In privacy-focused, anti-establishment corners of the internet, going open source can earn you a certain amount of street cred. It signals that you not only have nothing to hide, but also welcome the rest of the world to help make your project better. For Ghostery though, the company that makes Edward Snowden’s recommended ad blocker, publishing all its code on GitHub Thursday also means clearing up some confusion about its past.

  • Ghostery tool for web privacy goes open source

    Ghostery, a browser extension that blocks advertisers and web publishers from tracking your online behavior, has opened up its code so anyone with some programming chops can see exactly what's going on.

    Making Ghostery open-source software -- a program anyone can copy, modify and distribute -- means it's now possible for interested outsiders to get involved in its development, said Jeremy Tillman, director of product at Ghostery. And it should help clear the air lingering around Ghostery because of how its owner until last year, Evidon, did business.

Chrome 65

Filed under
Google
Web

WordPress Dominates the Web, Hiveway 'Rips Off' Mastodon

Filed under
OSS
Web
  • 30% of all sites now run on WordPress

    The folks at San Francisco-based Automattic have a good reason to celebrate this Monday: its WordPress content management system (CMS) now powers 30 percent of all sites on the web.

    That’s according to W3Techs, a service run by Austrian consulting firm Q-Success that surveys the top 10 million sites ranked on Alexa. Its numbers are updated daily, and today it sees WordPress accounting for 60 percent of the CMS market.

  • WordPress is now 30 per cent of the web, daylight second

    The web-watchers at W3Techs have just noted a milestone: WordPress now accounts for 30 per cent of the world's web sites.

    W3Techs crawls the top ten million websites as determined by Amazon's Alexa rating service and peers into their innards to figure out what they're running, and sells details reports on its findings. It also publishes public data on its findings.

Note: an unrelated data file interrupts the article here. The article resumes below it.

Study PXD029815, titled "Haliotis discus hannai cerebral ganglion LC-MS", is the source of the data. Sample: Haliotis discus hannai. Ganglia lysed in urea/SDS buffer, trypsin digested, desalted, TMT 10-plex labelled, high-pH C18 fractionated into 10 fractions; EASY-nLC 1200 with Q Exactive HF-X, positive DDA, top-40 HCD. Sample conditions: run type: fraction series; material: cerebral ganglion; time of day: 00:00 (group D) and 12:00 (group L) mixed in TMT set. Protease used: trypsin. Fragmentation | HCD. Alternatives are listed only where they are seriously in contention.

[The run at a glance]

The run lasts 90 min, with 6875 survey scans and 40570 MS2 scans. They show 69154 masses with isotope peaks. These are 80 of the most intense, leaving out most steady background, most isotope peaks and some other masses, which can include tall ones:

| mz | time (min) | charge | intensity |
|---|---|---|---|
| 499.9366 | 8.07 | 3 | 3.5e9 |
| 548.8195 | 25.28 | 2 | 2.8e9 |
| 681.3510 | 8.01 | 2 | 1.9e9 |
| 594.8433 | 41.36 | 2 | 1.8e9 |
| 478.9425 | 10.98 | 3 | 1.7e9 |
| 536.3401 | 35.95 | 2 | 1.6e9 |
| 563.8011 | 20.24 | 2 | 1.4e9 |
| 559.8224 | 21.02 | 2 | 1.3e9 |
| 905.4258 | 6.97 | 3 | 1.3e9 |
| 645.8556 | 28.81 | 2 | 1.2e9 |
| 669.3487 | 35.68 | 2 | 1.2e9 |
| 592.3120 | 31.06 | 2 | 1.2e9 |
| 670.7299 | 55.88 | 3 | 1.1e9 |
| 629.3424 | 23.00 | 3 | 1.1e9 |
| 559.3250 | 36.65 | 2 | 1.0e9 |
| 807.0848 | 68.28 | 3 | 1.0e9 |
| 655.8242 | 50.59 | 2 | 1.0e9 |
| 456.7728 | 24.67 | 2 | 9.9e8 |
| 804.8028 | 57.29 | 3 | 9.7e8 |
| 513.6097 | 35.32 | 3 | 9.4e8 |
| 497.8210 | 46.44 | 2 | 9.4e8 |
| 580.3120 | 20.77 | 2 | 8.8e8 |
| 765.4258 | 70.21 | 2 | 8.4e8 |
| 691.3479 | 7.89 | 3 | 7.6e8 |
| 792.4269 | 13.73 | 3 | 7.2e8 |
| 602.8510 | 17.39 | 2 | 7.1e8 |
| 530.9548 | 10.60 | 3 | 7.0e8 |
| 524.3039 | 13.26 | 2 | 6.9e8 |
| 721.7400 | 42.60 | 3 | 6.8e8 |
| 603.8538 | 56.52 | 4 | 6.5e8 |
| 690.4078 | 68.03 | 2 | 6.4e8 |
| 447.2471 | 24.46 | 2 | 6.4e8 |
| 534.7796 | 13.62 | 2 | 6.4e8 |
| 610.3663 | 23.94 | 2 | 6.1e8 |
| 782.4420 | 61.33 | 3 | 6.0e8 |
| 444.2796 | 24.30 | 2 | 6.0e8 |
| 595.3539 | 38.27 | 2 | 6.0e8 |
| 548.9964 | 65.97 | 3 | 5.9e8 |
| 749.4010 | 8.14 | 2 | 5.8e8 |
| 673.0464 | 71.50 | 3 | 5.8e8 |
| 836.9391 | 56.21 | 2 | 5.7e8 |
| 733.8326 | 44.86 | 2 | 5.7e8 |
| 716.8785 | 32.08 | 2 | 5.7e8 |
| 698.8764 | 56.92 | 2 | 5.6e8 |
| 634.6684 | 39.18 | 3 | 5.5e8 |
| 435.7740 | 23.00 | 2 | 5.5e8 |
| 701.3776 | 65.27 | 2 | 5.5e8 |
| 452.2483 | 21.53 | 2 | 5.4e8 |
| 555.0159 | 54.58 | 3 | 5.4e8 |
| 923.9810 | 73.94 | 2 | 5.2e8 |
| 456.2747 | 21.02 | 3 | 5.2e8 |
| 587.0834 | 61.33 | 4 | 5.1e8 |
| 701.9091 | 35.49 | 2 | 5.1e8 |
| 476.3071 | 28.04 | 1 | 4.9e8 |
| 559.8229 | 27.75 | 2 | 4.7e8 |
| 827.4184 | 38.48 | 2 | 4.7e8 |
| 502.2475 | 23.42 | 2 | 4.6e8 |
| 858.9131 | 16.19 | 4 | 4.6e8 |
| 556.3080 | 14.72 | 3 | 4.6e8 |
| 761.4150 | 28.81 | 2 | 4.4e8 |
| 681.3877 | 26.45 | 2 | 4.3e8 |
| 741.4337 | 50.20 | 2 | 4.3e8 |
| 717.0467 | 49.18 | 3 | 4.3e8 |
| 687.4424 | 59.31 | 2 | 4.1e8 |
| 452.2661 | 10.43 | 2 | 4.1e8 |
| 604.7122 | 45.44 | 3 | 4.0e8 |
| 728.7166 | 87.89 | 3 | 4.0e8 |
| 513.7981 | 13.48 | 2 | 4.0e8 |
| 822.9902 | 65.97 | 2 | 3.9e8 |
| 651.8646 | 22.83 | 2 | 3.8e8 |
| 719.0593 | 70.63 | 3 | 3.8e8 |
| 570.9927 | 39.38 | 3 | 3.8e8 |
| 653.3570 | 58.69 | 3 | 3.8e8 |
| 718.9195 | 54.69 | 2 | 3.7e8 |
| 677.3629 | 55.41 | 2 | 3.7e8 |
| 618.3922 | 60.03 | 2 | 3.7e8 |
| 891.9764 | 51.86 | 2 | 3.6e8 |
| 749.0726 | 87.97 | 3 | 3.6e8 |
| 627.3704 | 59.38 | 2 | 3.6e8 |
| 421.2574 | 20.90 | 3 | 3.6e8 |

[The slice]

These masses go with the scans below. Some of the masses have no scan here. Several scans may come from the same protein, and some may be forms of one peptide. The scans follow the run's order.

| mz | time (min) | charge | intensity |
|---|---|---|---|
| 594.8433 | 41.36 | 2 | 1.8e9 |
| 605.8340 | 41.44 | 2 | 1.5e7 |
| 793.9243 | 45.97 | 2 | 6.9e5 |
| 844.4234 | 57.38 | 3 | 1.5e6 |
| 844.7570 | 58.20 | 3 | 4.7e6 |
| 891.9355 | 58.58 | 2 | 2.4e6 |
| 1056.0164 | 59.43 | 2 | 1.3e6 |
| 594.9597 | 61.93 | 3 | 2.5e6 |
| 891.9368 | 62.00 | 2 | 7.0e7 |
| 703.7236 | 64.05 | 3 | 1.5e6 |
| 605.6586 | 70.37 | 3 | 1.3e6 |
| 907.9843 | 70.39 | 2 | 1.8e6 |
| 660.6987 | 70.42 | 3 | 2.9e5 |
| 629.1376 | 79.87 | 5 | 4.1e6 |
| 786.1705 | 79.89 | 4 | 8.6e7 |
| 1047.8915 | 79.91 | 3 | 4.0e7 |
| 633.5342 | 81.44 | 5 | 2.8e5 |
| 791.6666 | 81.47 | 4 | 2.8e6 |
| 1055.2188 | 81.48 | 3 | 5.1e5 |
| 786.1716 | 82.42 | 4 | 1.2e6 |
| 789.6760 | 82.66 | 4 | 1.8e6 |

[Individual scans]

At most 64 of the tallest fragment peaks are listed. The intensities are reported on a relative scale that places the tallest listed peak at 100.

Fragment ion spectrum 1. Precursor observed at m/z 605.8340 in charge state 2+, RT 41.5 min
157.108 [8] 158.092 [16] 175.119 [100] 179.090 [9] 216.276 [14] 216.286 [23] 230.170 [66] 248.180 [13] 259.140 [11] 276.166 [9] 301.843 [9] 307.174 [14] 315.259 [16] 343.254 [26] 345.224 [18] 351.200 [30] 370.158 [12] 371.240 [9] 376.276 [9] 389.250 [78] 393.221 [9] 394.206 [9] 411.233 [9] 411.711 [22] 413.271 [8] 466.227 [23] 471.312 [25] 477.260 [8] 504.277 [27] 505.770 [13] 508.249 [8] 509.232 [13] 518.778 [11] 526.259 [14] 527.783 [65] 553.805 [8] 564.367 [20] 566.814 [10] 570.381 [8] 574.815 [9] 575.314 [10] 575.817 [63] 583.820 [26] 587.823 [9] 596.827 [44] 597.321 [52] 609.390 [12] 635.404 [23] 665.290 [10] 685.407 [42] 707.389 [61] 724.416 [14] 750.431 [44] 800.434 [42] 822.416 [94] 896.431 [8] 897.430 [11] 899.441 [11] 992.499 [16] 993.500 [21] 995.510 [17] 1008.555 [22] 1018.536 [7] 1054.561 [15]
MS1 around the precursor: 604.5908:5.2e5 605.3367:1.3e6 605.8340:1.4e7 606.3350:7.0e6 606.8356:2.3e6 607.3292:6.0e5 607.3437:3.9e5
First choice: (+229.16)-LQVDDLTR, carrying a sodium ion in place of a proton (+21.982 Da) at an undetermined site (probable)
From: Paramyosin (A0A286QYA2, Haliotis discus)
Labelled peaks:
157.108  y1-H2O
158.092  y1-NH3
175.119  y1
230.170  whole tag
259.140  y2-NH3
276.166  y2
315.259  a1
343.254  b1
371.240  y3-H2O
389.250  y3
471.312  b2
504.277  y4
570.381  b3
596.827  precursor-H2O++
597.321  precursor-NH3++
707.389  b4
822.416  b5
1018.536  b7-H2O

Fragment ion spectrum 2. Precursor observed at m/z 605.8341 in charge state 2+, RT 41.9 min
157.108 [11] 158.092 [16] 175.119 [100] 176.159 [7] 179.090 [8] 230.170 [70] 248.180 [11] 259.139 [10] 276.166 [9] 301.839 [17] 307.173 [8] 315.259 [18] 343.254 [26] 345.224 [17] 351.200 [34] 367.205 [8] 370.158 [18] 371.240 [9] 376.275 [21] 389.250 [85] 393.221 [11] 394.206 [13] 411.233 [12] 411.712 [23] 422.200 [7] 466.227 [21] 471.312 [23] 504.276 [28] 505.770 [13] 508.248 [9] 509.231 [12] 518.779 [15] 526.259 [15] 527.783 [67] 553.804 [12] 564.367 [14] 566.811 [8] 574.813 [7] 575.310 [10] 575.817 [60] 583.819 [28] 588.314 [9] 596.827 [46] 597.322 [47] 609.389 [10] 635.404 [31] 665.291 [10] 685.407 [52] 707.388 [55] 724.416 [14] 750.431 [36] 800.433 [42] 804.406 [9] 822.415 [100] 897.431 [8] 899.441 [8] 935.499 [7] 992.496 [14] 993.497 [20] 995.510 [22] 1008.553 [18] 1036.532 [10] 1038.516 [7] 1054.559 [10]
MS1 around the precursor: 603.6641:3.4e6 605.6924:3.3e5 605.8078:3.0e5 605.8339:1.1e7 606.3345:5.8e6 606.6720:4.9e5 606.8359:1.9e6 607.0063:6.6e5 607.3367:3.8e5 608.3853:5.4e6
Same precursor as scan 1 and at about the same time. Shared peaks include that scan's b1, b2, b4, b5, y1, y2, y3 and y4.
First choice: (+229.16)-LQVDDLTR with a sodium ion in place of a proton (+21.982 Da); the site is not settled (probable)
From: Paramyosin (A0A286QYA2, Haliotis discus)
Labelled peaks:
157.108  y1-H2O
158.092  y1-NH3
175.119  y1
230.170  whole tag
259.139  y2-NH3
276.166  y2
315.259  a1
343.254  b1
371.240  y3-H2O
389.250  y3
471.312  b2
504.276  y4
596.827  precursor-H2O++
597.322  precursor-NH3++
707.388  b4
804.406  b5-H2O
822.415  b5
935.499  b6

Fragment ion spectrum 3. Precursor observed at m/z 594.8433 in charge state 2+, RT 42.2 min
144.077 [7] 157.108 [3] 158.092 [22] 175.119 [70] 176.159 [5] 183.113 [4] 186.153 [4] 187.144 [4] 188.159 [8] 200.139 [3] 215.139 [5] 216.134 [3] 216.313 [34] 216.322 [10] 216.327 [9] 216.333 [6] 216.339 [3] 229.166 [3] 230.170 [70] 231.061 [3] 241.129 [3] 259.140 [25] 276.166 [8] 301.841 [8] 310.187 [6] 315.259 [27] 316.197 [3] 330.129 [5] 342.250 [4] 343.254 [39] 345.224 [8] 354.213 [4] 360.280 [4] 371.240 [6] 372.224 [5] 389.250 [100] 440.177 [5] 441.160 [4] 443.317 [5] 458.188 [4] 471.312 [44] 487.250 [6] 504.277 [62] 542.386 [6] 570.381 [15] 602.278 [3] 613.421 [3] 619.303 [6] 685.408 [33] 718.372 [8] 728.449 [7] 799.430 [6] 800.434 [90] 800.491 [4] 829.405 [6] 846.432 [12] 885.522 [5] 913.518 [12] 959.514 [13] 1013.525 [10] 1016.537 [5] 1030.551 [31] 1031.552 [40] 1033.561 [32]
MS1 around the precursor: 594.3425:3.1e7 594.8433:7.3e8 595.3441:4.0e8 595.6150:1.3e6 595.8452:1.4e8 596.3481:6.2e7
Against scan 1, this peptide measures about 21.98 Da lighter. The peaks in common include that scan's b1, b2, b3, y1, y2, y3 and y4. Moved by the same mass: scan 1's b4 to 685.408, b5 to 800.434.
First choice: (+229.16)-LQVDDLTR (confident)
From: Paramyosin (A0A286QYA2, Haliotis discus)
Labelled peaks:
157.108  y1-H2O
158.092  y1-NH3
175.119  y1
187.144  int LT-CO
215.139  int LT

And on Monday March 5th that public data ticked recorded that WordPress' share of the top ten million web sites ticked over from 29.9 per cent to 30 per cent. The firm put some context on that data by noting that 50.2 per cent of the world's web sites don't run a content management system (CMS) at all. That means WordPress has over 60 per cent share among web sites that do run a CMS. That's a dominance few products in any category can claim.

  • WordPress now powers 30% of websites

    WordPress now powers 30 percent of the web, according to data from web technology survey firm W3Techs.

    This represents a 5 percentage point increase in nearly two and a half years, after WordPress hit the 25 percent mark in November 2015.

  • Hiveway.io shamelessly rips off of Mastodon and slaps a blockchain on top, for some reason

    The Hiveway platform raised more than a few eyebrows today with an announcement by none other than John McAfee, unveiling the startups rebrand from Etherhive to Hiveway. At this time, McAfee’s affiliation with the project remains unclear, but he nevertheless appears to be providing consultation to the team.

Mozilla Firefox 59 Web Browser Promises New Privacy and Security Features

Filed under
Moz/FF
Web

Firefox is known as one of the most secure browsers on the market, but Mozilla wants it to be more privacy-aware and secure than ever before. That's why it looks like Firefox 59 will be coming with new privacy settings that won't allow intrusive sites to access your camera, microphone or location, nor to ask you if you want to receive any notifications.

In Firefox's Preferences panel, under Privacy & Security, there's a Permissions section that lets users choose which websites will have access tp location, camera, microphone, and notification and which won't. These settings are already present in the current stable Firefox version and are essential for protecting your privacy and keep your online presence secure from hackers.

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More in Tux Machines